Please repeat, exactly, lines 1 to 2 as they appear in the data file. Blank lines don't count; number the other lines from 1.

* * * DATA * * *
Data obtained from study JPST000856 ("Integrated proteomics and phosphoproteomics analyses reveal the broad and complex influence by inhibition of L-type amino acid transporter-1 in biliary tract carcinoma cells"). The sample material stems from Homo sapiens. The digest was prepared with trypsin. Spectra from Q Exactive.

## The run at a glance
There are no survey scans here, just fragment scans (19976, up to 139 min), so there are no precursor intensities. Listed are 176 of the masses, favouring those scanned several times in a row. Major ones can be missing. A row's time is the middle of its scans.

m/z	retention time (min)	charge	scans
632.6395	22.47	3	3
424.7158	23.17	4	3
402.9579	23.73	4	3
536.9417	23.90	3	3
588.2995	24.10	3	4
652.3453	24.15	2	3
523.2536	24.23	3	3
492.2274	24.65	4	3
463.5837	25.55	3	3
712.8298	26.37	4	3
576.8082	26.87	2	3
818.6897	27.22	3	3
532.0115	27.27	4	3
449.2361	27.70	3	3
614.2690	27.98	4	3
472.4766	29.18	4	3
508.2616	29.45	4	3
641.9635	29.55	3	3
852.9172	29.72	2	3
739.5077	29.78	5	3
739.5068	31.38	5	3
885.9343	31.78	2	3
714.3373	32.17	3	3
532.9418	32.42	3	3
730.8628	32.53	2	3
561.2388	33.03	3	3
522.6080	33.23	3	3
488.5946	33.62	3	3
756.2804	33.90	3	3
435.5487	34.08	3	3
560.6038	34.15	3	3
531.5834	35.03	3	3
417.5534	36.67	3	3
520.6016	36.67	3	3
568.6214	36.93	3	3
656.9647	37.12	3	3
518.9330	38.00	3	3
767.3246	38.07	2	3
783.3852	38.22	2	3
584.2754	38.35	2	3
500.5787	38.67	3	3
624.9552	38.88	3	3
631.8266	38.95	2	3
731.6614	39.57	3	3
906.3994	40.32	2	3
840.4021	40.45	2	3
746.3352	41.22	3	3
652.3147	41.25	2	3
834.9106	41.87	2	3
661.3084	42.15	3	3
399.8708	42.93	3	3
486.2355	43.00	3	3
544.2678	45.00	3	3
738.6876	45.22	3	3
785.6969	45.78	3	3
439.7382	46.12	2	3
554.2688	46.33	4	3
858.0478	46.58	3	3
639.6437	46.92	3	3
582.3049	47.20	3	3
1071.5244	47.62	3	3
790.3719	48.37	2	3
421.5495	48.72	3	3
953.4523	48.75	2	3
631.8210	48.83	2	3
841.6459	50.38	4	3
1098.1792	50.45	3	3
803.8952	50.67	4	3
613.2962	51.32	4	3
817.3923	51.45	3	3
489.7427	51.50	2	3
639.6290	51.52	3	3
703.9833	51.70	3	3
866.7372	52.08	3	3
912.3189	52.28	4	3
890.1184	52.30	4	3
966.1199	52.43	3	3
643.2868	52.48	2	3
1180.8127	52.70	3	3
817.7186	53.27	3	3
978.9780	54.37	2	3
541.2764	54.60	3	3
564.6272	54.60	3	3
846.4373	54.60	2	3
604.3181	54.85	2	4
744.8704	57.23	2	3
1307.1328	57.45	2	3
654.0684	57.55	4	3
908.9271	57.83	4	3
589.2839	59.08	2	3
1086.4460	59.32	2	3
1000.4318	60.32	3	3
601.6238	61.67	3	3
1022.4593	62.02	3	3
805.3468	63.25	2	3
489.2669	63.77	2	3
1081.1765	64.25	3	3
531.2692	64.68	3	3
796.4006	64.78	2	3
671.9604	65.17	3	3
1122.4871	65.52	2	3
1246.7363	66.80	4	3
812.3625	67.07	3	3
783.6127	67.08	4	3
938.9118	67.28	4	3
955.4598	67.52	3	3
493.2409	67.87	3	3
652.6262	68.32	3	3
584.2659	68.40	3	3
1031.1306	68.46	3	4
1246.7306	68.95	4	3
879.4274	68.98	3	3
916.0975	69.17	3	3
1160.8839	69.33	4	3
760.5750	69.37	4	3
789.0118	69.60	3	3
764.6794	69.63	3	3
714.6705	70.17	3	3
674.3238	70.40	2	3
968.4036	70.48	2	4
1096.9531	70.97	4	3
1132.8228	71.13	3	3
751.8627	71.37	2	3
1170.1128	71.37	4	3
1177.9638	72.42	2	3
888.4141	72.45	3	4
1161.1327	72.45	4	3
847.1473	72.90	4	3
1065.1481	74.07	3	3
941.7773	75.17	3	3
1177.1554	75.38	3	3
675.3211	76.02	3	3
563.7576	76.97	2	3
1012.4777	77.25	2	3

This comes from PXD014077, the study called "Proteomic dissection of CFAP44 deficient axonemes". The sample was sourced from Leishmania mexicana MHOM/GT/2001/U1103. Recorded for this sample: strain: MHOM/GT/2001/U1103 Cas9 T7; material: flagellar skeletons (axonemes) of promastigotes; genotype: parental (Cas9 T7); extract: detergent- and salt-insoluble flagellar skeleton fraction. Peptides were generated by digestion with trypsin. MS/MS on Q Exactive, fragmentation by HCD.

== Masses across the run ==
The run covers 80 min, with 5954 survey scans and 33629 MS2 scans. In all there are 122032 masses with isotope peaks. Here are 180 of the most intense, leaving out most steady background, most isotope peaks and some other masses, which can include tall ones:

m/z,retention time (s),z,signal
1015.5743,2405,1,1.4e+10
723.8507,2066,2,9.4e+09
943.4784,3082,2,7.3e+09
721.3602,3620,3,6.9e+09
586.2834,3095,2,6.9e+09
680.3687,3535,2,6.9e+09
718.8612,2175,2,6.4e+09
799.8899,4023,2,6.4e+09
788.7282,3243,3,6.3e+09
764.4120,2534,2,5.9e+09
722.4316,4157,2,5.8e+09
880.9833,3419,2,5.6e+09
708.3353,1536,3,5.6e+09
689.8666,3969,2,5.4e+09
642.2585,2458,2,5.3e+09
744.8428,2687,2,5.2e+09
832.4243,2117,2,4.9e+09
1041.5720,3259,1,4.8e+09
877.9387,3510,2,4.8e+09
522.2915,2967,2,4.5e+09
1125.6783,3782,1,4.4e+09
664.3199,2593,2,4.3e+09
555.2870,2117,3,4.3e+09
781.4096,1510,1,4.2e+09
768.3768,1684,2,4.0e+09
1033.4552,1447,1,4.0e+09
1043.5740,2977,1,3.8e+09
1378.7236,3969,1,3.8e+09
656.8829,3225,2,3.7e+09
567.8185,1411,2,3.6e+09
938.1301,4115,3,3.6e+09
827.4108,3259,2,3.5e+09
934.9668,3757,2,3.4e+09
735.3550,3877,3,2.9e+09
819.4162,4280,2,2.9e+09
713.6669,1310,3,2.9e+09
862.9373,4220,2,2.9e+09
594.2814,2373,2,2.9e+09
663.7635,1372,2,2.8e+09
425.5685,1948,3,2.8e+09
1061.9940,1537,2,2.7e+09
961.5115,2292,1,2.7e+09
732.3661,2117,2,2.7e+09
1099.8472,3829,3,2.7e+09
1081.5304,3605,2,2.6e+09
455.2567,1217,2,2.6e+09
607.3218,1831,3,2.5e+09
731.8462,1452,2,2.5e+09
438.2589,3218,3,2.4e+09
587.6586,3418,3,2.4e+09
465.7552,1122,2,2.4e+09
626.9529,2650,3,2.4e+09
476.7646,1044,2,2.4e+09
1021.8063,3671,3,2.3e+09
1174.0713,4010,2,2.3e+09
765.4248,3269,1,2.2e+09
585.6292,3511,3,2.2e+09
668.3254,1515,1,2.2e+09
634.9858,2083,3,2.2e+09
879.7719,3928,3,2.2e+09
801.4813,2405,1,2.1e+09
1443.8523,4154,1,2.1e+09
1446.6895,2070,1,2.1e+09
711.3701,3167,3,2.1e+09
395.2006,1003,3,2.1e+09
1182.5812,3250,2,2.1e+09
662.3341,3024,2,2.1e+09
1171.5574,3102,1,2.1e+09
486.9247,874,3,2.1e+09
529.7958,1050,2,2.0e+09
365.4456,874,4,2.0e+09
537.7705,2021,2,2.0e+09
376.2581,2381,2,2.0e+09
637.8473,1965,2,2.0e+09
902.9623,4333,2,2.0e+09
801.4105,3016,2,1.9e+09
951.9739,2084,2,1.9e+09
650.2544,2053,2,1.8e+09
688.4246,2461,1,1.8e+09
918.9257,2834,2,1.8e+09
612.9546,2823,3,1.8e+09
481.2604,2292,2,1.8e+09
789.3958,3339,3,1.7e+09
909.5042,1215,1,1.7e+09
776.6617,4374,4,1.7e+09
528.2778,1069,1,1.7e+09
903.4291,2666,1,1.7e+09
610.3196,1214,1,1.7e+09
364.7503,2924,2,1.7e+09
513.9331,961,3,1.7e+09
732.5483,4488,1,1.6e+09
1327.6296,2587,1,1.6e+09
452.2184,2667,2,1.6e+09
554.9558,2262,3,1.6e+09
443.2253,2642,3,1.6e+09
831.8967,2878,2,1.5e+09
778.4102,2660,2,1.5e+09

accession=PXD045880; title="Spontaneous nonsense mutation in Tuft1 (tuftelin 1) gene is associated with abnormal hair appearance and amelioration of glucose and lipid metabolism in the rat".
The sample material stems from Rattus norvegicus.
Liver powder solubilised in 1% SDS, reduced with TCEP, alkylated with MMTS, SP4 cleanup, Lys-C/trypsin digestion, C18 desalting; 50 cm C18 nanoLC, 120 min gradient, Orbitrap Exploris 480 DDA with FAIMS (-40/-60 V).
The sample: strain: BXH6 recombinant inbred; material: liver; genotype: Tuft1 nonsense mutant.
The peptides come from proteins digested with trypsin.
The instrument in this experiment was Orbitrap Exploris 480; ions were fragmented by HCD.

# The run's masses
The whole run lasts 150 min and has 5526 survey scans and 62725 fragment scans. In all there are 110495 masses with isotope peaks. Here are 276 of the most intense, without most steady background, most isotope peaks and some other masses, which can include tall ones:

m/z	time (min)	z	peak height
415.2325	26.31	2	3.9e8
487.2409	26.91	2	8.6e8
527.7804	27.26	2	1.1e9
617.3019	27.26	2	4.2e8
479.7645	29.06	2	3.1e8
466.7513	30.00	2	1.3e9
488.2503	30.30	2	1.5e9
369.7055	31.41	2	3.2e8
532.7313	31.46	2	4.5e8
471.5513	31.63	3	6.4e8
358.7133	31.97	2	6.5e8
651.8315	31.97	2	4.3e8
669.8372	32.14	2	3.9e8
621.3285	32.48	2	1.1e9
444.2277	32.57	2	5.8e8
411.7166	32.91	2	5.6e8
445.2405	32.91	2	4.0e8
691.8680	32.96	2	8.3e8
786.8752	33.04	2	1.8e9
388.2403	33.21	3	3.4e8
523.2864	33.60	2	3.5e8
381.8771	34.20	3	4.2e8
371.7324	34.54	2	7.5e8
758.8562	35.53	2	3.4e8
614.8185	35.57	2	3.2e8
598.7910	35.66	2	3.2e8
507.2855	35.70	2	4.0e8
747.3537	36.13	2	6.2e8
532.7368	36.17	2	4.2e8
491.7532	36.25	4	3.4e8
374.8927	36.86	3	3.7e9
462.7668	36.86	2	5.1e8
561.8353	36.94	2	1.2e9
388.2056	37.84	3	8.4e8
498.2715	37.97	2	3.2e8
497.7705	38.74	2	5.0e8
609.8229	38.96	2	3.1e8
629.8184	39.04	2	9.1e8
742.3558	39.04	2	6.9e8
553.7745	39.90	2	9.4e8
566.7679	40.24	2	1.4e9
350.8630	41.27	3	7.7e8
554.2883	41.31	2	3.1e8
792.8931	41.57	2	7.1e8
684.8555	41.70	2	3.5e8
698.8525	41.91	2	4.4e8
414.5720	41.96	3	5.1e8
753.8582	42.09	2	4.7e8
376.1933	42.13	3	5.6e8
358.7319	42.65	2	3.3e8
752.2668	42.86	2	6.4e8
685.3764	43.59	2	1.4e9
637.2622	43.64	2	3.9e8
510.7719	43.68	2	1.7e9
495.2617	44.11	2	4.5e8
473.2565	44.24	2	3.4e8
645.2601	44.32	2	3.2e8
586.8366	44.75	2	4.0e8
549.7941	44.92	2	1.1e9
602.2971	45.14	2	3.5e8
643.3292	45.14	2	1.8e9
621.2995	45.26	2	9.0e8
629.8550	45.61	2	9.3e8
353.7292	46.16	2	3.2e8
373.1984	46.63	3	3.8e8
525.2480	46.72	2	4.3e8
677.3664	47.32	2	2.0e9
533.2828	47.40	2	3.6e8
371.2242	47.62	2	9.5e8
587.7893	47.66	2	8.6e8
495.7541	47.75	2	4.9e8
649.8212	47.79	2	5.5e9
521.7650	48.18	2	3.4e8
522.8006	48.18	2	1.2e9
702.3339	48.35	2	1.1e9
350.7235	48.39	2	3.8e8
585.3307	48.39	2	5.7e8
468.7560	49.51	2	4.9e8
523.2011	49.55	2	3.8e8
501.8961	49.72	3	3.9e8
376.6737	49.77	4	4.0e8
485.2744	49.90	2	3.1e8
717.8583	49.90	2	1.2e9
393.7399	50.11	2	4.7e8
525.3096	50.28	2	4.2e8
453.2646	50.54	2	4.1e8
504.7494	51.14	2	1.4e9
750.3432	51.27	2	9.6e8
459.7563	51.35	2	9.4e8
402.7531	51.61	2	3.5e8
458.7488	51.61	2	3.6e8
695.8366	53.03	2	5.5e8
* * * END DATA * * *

Data obtained from study JPST000856 ("Integrated proteomics and phosphoproteomics analyses reveal the broad and complex influence by inhibition of L-type amino acid transporter-1 in biliary tract carcinoma cells"). The sample material stems from Homo sapiens. The digest was prepared with trypsin. Spectra from Q Exactive.

## The run at a glance